Courtroom Gettyimages
RPX tries to keep companies out of the courtroom. Image source: Getty Images.

Patent protection specialist RPX (NASDAQ:RPXC) has built a unique business model as it seeks to provide ways for technology companies to avoid costly and distracting patent litigation battles. There's no question that the number of so-called patent trolls has increased dramatically in recent years, and RPX investors have waited patiently to reap the rewards of the company's solutions. Yet RPX's profitability hasn't moved upward in a straight line, and coming into its second-quarter financial report on Aug. 2, investors are bracing for another reduction in the company's bottom line results. Let's take an early look at RPX to see whether it can start giving investors more of what they want to see.

Stats on RPX

Expected EPS Growth

(35%)

Expected Revenue Growth

22%

Forward Earnings Multiple

10.4

Expected 5-Year Annualized Growth Rate

16%

Data source: Yahoo! Finance.

Are RPX earnings destined to drop?

Investors in RPX have gotten more pessimistic in recent months about the company's earnings prospects. They've cut their second-quarter projections by more than a third, and they've made smaller reductions to their views on full-year 2016 and 2017 results. The stock has remained on the defensive, falling 13% since mid-April.

A large part of the quarterly declines for RPX's share price came from its first-quarter earnings report, which once again gave investors something to worry about. Revenue fell 4%, and adjusted net income dropped by almost two-thirds. Client counts jumped by more than 12% just over the three-month period, but RPX spent only a minimal amount on acquiring patents for its protective portfolio during the quarter. Mixed guidance included a boost for overall revenue for 2016, but at the cost of falling net income projections. The stock lost more than 10% of its value in response to the report, as investors concluded that RPX's growth trajectory might have to slow going forward.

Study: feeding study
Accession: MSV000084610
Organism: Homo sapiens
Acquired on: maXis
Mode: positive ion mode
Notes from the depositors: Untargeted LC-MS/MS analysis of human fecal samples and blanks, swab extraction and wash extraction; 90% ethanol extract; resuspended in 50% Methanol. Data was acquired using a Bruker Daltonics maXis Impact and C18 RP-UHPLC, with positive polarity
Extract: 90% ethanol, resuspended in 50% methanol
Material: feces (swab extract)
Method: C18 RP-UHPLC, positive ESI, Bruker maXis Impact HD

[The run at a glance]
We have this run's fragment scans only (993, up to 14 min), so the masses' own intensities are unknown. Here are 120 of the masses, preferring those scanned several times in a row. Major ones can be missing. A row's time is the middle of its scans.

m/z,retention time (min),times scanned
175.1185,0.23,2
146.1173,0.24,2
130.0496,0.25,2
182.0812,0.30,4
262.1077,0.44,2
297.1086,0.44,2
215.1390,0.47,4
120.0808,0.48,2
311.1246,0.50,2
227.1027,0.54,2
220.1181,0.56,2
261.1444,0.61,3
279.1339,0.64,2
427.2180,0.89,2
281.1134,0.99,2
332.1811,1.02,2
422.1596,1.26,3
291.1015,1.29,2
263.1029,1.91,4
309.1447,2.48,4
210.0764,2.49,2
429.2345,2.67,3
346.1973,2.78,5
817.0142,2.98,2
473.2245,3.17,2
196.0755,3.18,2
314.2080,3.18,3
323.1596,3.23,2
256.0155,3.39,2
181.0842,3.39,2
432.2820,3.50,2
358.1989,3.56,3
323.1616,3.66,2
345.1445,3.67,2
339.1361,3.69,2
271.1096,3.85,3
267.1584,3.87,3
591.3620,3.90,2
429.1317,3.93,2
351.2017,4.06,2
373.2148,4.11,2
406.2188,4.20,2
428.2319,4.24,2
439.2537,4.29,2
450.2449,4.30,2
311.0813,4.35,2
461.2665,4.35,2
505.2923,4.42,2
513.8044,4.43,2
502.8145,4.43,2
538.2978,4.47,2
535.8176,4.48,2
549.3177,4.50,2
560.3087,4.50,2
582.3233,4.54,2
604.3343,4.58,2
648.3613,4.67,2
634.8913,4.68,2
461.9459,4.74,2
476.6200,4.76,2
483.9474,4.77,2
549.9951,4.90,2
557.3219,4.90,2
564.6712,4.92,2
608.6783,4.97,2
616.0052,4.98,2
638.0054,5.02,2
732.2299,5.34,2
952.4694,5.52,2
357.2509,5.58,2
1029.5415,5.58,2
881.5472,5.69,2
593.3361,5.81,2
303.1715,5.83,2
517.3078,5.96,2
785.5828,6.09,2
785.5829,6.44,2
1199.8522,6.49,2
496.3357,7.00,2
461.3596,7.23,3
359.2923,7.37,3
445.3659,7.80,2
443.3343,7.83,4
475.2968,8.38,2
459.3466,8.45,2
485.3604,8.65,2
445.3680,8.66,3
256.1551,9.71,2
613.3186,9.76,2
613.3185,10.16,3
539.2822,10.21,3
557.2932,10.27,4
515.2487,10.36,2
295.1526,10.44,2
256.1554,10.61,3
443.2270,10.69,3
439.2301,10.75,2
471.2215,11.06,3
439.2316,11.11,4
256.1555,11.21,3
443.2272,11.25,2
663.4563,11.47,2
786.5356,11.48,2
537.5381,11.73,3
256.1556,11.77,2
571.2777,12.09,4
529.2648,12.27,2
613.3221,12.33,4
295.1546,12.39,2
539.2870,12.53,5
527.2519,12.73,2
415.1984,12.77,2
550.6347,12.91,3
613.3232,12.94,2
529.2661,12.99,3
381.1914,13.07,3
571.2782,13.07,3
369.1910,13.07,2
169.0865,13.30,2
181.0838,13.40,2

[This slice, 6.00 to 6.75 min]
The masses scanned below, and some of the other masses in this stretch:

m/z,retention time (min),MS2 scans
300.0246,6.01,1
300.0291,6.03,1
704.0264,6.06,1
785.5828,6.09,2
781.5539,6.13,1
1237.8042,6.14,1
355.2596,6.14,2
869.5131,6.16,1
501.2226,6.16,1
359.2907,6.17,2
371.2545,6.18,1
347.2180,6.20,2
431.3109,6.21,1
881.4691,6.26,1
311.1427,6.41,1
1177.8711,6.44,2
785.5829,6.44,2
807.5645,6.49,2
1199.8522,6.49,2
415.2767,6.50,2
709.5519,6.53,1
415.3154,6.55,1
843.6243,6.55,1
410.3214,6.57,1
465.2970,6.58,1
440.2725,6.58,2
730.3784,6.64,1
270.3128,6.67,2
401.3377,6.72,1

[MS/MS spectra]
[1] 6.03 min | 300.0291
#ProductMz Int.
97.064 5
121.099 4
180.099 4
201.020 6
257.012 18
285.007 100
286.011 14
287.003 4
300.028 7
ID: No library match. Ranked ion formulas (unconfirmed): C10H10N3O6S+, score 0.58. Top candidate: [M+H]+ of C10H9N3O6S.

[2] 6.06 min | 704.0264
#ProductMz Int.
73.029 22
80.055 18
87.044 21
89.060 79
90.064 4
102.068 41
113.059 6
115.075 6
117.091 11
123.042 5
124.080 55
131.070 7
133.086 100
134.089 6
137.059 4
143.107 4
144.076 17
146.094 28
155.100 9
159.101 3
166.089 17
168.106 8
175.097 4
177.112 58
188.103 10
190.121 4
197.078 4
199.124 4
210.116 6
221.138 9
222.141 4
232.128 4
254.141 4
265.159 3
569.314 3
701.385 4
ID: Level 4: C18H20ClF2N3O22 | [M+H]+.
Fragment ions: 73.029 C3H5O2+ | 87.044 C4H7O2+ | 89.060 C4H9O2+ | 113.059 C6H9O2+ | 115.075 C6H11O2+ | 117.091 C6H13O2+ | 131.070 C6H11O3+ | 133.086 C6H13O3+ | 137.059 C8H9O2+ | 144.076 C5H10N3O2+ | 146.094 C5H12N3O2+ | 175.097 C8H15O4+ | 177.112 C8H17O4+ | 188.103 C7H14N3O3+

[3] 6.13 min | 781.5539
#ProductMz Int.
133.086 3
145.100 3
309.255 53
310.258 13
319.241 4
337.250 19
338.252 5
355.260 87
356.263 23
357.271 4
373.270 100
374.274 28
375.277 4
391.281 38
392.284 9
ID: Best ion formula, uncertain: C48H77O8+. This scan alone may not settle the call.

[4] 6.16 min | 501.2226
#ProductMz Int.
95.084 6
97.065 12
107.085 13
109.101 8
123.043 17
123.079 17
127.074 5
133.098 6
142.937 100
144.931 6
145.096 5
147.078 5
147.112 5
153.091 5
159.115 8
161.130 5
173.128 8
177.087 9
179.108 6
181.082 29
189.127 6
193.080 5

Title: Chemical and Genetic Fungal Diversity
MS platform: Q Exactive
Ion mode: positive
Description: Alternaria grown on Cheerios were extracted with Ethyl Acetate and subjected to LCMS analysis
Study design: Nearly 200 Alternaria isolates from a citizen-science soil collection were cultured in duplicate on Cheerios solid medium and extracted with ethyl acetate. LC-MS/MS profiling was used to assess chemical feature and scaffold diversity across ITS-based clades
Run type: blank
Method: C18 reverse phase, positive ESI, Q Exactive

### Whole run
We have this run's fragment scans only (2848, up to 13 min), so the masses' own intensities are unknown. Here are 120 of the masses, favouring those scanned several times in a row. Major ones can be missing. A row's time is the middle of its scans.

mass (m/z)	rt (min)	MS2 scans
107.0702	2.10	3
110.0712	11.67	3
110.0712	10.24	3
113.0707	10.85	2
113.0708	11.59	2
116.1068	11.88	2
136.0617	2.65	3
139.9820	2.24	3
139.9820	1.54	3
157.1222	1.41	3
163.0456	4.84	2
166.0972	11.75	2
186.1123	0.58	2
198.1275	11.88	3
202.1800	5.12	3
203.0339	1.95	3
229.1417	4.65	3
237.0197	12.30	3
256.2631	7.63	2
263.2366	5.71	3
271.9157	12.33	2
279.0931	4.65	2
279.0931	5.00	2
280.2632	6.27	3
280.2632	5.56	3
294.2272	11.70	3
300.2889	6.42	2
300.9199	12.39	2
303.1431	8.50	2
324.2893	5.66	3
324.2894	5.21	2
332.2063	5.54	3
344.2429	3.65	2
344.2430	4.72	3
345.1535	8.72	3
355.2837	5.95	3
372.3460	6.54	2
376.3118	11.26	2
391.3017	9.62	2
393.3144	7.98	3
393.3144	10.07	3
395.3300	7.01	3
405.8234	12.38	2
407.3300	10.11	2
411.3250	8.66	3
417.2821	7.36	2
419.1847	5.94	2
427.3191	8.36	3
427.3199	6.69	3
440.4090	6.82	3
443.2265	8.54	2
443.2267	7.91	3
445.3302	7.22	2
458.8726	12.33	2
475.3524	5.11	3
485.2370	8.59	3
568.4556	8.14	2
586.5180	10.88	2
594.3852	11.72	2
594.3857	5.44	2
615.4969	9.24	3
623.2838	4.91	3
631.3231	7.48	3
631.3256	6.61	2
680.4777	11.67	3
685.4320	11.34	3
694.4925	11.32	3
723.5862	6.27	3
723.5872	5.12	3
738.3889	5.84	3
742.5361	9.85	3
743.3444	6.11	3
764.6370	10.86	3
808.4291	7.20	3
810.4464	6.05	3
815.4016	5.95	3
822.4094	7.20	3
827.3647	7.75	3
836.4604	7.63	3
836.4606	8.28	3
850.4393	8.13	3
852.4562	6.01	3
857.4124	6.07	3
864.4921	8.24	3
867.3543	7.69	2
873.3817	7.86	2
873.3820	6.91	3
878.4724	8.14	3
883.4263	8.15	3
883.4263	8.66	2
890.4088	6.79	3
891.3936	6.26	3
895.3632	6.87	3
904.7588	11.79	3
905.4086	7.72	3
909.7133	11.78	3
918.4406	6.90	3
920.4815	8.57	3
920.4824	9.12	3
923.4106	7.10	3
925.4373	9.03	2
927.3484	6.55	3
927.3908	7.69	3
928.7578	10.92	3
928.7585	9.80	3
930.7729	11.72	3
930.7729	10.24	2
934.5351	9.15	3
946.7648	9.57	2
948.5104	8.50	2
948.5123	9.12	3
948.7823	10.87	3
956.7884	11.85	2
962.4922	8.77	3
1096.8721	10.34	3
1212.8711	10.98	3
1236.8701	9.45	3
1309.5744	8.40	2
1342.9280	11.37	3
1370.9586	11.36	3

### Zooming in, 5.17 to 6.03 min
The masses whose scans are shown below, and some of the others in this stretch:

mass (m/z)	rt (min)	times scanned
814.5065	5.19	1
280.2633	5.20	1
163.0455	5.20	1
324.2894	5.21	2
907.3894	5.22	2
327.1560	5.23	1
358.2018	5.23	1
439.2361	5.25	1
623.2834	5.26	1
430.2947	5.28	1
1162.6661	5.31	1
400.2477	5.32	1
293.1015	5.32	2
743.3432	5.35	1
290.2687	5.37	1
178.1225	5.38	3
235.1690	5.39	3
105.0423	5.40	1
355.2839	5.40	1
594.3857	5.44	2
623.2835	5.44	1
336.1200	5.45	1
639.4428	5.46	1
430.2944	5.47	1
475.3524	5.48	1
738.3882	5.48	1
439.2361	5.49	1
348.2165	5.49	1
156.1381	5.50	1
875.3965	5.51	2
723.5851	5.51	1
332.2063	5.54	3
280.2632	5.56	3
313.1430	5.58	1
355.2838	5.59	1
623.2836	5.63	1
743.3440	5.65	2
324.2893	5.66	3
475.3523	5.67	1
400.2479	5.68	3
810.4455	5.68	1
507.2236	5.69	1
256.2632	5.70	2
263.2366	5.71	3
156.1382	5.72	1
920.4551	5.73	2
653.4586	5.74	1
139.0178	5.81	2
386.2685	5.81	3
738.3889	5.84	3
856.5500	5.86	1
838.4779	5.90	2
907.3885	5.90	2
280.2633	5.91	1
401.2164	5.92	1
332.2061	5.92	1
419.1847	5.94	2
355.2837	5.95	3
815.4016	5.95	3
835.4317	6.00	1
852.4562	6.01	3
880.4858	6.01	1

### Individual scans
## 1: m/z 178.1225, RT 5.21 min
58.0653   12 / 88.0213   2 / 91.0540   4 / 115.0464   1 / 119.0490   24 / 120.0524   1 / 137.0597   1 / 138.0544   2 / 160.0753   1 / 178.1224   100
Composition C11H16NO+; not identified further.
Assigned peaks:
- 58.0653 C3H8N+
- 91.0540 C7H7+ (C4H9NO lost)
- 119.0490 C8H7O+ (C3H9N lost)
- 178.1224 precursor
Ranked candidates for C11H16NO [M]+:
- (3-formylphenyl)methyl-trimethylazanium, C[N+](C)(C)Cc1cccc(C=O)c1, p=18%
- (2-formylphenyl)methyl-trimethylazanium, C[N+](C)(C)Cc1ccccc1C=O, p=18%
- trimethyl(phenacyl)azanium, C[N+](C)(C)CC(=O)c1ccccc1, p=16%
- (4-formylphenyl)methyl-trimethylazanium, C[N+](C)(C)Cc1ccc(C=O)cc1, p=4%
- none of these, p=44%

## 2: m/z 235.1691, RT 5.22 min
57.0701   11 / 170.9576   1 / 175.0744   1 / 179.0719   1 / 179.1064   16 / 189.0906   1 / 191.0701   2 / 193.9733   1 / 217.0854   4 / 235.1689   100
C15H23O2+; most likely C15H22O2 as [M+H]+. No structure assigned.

Still, RPX resolved one huge potential roadblock that could have proven to be an even larger distraction. In May, the company came to an agreement with activist investors at Mangrove Partners, which had sent a letter to shareholders calling for them to elect three nominated directors to the RPX board. To avoid a proxy fight, RPX said in late May that it would appoint Gilbert Palter to its board of directors. The settlement agreement also included an increase of $50 million in its stock buyback authorization, addressing Mangrove's concerns that RPX wasn't handling capital in an optimal fashion. As a result, the shareholder meeting went smoothly, and all matters submitted to shareholders for vote passed by wide margins.

RPX's vision for growth

What's clear is that RPX has plenty of opportunity to boost its business. The company released a report that indicated a huge uptick in the number of lawsuits that patent trolls brought against defendants during the second quarter, rising by more than half from the previous quarter to 780. Although RPX admitted that some of the rise was likely due to changes in legal procedures that encouraged greater numbers of lawsuits in the fourth quarter of 2015 compared to the first quarter of 2016, it still believes that signs of growth in litigation activity could reverse what has been a mildly declining trend in recent years.

RPX also sees the value of diversifying its exposure to the legal industry. The addition of discovery services with the acquisition of Inventus should help create a path toward providing more legal services that go beyond its core patent protection business. That could come with hits to earnings in the near-term, but there's a lot of value in having an alternative business if changes in patent law make its core business obsolete.

In the RPX earnings report, investors should look to see how the company's efforts to strengthen all of the elements of its overall business are faring. Having identified a need, the key to RPX's success is whether it can meet that need. Lately, shareholders haven't seemed convinced that it can, but a positive surprise would likely give shareholders some relief from recent stock-price losses.

Dan Caplinger has no position in any stocks mentioned. The Motley Fool recommends RPX. Try any of our Foolish newsletter services free for 30 days. We Fools may not all hold the same opinions, but we all believe that considering a diverse range of insights makes us better investors. The Motley Fool has a disclosure policy.